Southeast Asian cuisine is vast and varied – it has developed over centuries, with influence pouring in from India to the west and China to the east, peppered with European, Middle Eastern, and island influences. However, many visitors stick to what they know, nervous to try something that could light their mouth on fire with spice or tear their intestines up with unknown ingredients. These fears are largely unfounded, and while pad thai and dumplings are among the best here, don’t be afraid to try something out of the ordinary. Here’s what to order and where while travelling in Southeast Asia.
Thailand, Myanmar (Burma) and Cambodia – curries galore
Curry is wildly popular in mainland Southeast Asia, drawing from its regional roots. While Burmese and Cambodian cuisine is not as widely imitated as their shared neighbor, they still have their own distinct personalities. In Cambodia, khmer red curry is a good option for visitors – it’s more subtle than its aggressively spicy cousins in Thailand. Fish curry is popular in Myanmar, served with Indian-influenced rice and roti.
Thailand, on the other hand, has a laundry list of copycats, many of which deviate wildly from its basic ingredients. Pad thai and green curry are classics, and can’t be beat here, but don’t be afraid to mix it up a bit. Pad see ew is an exciting noodle alternative, and for curries, the massaman style can’t be beat. Massaman itself is a reflection of Asian cuisines’ cross-breeding roots – this Thai dish takes its roots in traditional Malay cuisine. This dish, traditionally made with chicken or beef, is comprised of a sour-sweet combination of coconut milk, onions, cashews, and spices.
Vietnam – Bahn mi and coffee
While Vietnam has its share of traditional rice and noodle dishes, the French who colonized it fused Vietnamese cuisine into a French roll, creating an amazing hybrid that offers the salty distinction of Asian cuisine in a convenient sandwich format. Introducing banh mi, a French loaf classically served with meat, veggies, and an assortment of pickles. Try one in Hanoi or Ho Chi Minh, though these delicacies have spread across the continent, and are easy to find in any food court or Vietnamese restaurant in Asia.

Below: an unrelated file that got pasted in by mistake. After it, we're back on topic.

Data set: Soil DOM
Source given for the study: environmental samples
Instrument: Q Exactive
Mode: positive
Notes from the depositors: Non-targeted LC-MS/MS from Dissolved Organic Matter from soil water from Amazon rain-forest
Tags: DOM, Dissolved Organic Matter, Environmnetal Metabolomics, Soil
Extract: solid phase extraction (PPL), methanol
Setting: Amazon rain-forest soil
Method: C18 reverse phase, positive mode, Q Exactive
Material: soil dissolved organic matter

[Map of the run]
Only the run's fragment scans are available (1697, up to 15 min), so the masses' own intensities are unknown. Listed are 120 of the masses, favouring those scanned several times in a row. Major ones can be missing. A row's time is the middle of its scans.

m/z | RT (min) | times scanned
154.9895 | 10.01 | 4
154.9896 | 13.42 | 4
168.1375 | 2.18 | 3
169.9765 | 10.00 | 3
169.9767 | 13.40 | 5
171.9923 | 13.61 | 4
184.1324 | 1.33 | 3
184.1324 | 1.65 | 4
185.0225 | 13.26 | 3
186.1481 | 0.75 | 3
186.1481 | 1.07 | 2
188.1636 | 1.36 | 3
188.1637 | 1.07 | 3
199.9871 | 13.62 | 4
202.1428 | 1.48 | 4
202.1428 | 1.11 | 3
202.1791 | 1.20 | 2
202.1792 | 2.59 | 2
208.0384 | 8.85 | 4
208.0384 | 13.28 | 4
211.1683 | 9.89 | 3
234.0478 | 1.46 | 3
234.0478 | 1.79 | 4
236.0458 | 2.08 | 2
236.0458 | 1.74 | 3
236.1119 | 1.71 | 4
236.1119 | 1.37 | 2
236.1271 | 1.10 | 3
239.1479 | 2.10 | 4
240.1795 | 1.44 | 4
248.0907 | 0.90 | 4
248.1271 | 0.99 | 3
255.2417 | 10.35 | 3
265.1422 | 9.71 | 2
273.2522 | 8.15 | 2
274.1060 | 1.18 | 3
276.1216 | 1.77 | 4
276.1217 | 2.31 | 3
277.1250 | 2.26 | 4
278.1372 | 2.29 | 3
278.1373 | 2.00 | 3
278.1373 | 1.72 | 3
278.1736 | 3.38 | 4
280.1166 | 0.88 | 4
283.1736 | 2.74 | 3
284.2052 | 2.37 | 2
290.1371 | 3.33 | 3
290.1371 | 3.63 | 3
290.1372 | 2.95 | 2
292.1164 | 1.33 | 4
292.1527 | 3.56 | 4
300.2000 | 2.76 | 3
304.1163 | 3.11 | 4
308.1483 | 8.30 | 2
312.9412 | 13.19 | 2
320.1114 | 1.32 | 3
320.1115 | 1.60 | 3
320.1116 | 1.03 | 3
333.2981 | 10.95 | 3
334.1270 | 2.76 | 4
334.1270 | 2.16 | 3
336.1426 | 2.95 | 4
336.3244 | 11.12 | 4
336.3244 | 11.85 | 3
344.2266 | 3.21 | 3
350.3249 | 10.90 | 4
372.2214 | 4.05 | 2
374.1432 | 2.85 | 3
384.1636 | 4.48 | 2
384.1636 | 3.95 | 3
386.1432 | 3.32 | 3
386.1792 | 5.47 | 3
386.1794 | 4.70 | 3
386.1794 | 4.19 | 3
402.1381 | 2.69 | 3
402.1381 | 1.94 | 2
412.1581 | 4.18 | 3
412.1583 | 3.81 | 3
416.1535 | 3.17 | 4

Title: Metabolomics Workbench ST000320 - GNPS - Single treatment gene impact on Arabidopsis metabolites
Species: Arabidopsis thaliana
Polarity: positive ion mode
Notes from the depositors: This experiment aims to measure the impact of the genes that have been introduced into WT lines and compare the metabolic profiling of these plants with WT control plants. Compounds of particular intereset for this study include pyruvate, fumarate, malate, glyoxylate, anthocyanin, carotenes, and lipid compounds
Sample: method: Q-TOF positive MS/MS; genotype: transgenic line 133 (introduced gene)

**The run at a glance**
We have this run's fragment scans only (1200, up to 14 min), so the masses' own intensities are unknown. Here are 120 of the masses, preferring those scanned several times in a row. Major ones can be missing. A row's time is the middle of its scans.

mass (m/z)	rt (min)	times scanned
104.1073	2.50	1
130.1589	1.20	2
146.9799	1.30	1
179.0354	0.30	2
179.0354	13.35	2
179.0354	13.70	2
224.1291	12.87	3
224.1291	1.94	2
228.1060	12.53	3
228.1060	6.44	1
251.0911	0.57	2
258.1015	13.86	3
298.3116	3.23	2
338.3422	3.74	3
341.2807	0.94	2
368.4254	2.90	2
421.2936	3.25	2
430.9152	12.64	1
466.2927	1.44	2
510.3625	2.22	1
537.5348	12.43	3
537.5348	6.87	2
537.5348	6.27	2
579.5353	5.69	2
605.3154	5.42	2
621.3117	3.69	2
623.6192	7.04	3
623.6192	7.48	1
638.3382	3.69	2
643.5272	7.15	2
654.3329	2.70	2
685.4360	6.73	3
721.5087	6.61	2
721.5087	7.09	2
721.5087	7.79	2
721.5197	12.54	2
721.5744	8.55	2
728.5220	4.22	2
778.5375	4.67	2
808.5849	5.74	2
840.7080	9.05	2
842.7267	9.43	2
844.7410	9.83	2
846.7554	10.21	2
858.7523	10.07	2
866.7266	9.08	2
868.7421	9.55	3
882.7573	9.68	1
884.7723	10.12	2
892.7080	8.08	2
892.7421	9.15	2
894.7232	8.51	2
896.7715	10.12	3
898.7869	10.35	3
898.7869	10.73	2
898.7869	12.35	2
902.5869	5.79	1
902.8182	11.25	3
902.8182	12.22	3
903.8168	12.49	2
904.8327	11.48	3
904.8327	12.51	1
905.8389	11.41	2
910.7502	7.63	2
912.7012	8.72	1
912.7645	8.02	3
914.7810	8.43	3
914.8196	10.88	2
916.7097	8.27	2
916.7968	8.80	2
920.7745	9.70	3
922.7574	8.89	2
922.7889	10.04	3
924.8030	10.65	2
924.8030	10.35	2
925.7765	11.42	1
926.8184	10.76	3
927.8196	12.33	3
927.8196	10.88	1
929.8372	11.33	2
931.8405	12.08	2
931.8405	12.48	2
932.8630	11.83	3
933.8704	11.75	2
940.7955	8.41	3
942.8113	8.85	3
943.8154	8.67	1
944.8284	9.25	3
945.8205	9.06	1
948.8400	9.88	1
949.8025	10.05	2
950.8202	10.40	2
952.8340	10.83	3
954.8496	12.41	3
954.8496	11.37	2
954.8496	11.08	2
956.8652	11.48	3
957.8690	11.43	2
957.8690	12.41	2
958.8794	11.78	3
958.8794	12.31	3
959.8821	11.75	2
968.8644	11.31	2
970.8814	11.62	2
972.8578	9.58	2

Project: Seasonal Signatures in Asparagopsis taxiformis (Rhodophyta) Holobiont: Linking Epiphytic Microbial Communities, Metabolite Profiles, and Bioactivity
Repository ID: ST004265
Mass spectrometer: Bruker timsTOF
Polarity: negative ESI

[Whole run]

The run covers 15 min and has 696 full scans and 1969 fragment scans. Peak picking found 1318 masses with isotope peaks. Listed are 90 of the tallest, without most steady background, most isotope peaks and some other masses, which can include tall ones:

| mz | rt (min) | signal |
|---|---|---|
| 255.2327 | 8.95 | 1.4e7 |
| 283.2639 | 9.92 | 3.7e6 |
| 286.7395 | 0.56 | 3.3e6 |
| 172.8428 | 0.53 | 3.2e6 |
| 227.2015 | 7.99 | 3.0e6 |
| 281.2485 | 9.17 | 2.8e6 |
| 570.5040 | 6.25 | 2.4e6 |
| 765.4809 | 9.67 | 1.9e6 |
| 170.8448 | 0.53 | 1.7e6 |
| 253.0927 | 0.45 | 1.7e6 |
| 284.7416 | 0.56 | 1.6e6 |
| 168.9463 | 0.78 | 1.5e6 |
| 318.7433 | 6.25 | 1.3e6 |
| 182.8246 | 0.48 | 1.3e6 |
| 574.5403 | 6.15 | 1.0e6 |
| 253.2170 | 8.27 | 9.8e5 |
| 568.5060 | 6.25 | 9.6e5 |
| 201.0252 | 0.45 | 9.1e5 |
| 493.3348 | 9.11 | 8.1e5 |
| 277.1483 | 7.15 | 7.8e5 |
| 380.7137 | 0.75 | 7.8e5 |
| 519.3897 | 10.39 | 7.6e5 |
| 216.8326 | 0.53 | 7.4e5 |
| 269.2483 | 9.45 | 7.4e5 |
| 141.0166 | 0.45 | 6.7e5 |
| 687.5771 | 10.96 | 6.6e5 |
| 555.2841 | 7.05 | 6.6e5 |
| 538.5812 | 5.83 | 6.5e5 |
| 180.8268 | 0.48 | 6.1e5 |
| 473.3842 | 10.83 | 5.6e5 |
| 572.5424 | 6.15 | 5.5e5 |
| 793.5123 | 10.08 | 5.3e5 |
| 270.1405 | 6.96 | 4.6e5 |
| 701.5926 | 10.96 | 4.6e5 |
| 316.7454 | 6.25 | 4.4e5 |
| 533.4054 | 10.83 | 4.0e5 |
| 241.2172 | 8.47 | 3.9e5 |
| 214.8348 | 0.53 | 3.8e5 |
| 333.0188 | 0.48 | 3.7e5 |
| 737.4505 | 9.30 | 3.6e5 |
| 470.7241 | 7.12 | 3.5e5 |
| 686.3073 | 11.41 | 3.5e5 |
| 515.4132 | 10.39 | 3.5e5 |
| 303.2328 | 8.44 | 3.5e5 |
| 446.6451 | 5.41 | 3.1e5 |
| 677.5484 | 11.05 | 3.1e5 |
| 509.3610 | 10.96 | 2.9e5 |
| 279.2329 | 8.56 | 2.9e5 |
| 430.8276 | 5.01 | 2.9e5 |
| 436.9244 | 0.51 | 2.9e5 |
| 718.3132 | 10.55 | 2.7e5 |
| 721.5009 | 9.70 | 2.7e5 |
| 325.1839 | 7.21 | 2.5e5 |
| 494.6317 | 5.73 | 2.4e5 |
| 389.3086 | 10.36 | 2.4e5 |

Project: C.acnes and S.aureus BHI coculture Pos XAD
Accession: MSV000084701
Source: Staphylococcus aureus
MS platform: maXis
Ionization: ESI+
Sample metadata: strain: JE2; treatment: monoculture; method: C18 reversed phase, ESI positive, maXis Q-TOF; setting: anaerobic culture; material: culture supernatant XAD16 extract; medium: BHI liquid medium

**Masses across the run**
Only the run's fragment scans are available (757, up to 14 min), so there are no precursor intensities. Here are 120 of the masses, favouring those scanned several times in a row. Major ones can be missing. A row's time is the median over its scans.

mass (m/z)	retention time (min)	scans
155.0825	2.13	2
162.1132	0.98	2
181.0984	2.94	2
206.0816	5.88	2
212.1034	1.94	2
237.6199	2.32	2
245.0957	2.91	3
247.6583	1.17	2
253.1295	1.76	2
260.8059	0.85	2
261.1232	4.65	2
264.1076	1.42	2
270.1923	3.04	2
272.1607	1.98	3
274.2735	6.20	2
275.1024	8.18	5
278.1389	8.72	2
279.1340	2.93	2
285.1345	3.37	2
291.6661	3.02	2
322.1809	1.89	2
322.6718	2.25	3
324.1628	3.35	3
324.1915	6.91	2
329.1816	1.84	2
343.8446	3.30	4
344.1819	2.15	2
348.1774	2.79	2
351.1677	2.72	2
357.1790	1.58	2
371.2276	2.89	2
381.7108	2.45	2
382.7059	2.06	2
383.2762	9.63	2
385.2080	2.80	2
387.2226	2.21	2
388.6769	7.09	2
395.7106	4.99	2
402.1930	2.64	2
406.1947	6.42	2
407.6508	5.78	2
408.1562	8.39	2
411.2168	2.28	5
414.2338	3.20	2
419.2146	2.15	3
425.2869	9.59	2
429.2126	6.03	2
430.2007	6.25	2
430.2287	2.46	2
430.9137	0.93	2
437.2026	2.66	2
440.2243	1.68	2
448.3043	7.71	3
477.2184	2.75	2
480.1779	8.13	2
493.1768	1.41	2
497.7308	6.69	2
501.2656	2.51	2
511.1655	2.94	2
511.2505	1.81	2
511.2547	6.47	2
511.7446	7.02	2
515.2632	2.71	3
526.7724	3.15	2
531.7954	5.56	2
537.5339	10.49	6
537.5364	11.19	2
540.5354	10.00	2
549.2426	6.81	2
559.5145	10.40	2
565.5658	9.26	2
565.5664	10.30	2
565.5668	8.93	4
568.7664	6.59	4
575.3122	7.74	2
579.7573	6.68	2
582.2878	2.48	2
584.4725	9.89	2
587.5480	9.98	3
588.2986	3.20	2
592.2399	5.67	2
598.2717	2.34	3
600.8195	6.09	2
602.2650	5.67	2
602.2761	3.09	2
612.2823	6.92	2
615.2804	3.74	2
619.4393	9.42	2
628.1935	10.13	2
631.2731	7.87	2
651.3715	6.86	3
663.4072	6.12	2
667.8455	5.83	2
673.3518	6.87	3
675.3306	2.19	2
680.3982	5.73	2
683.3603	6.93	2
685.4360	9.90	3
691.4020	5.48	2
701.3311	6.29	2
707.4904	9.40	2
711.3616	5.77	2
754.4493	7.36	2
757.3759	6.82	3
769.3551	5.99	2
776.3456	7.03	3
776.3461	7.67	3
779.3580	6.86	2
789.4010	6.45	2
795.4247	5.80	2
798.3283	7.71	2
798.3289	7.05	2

Don’t focus only on food, though – Vietnam is also a mecca for coffee snobs. The blend is world-famous, and Hanoi can compete with Paris, New York, and Melbourne for the world’s best city in which to artfully stare out the window of a coffee shop.
Indonesia – Rawon
As a nation made up of hundreds of islands, Indonesia’s cultures and cuisine vary widely from end to end. As such, the food can shapeshift, merging Malay, Chinese, and Indian influences with their own local flavors. Traditionalists stick to nasi goreng, Indonesian fried rice, or nasi padang, a hugely popular yellow curry. For something different, try rawon, a dark, spicy beef stew whose Indonesian influences are evident in its rich, nutty flavor.
Malaysia – Mee Bandung
Malay cuisine is varied as well, drawing heavily on its oceanic surroundings to produce cuisine with strong fish and shrimp flavors. A can’t-miss favorite is mee bandung, a noodle and egg soup flavored with spices, onions, and shrimp.
Singapore – all of the above
Singapore is such a cultural melting pot, its hard to tell where foreign influence began. The city-state draws heavily on the Malay roots surrounding it, but also has been greatly influenced by Chinese, Taiwanese, and island dishes. Try Indonesian-influenced Satay, dim sum from Hong Kong, Indian Roti Prata, or the Singapore native Char Kway Teow.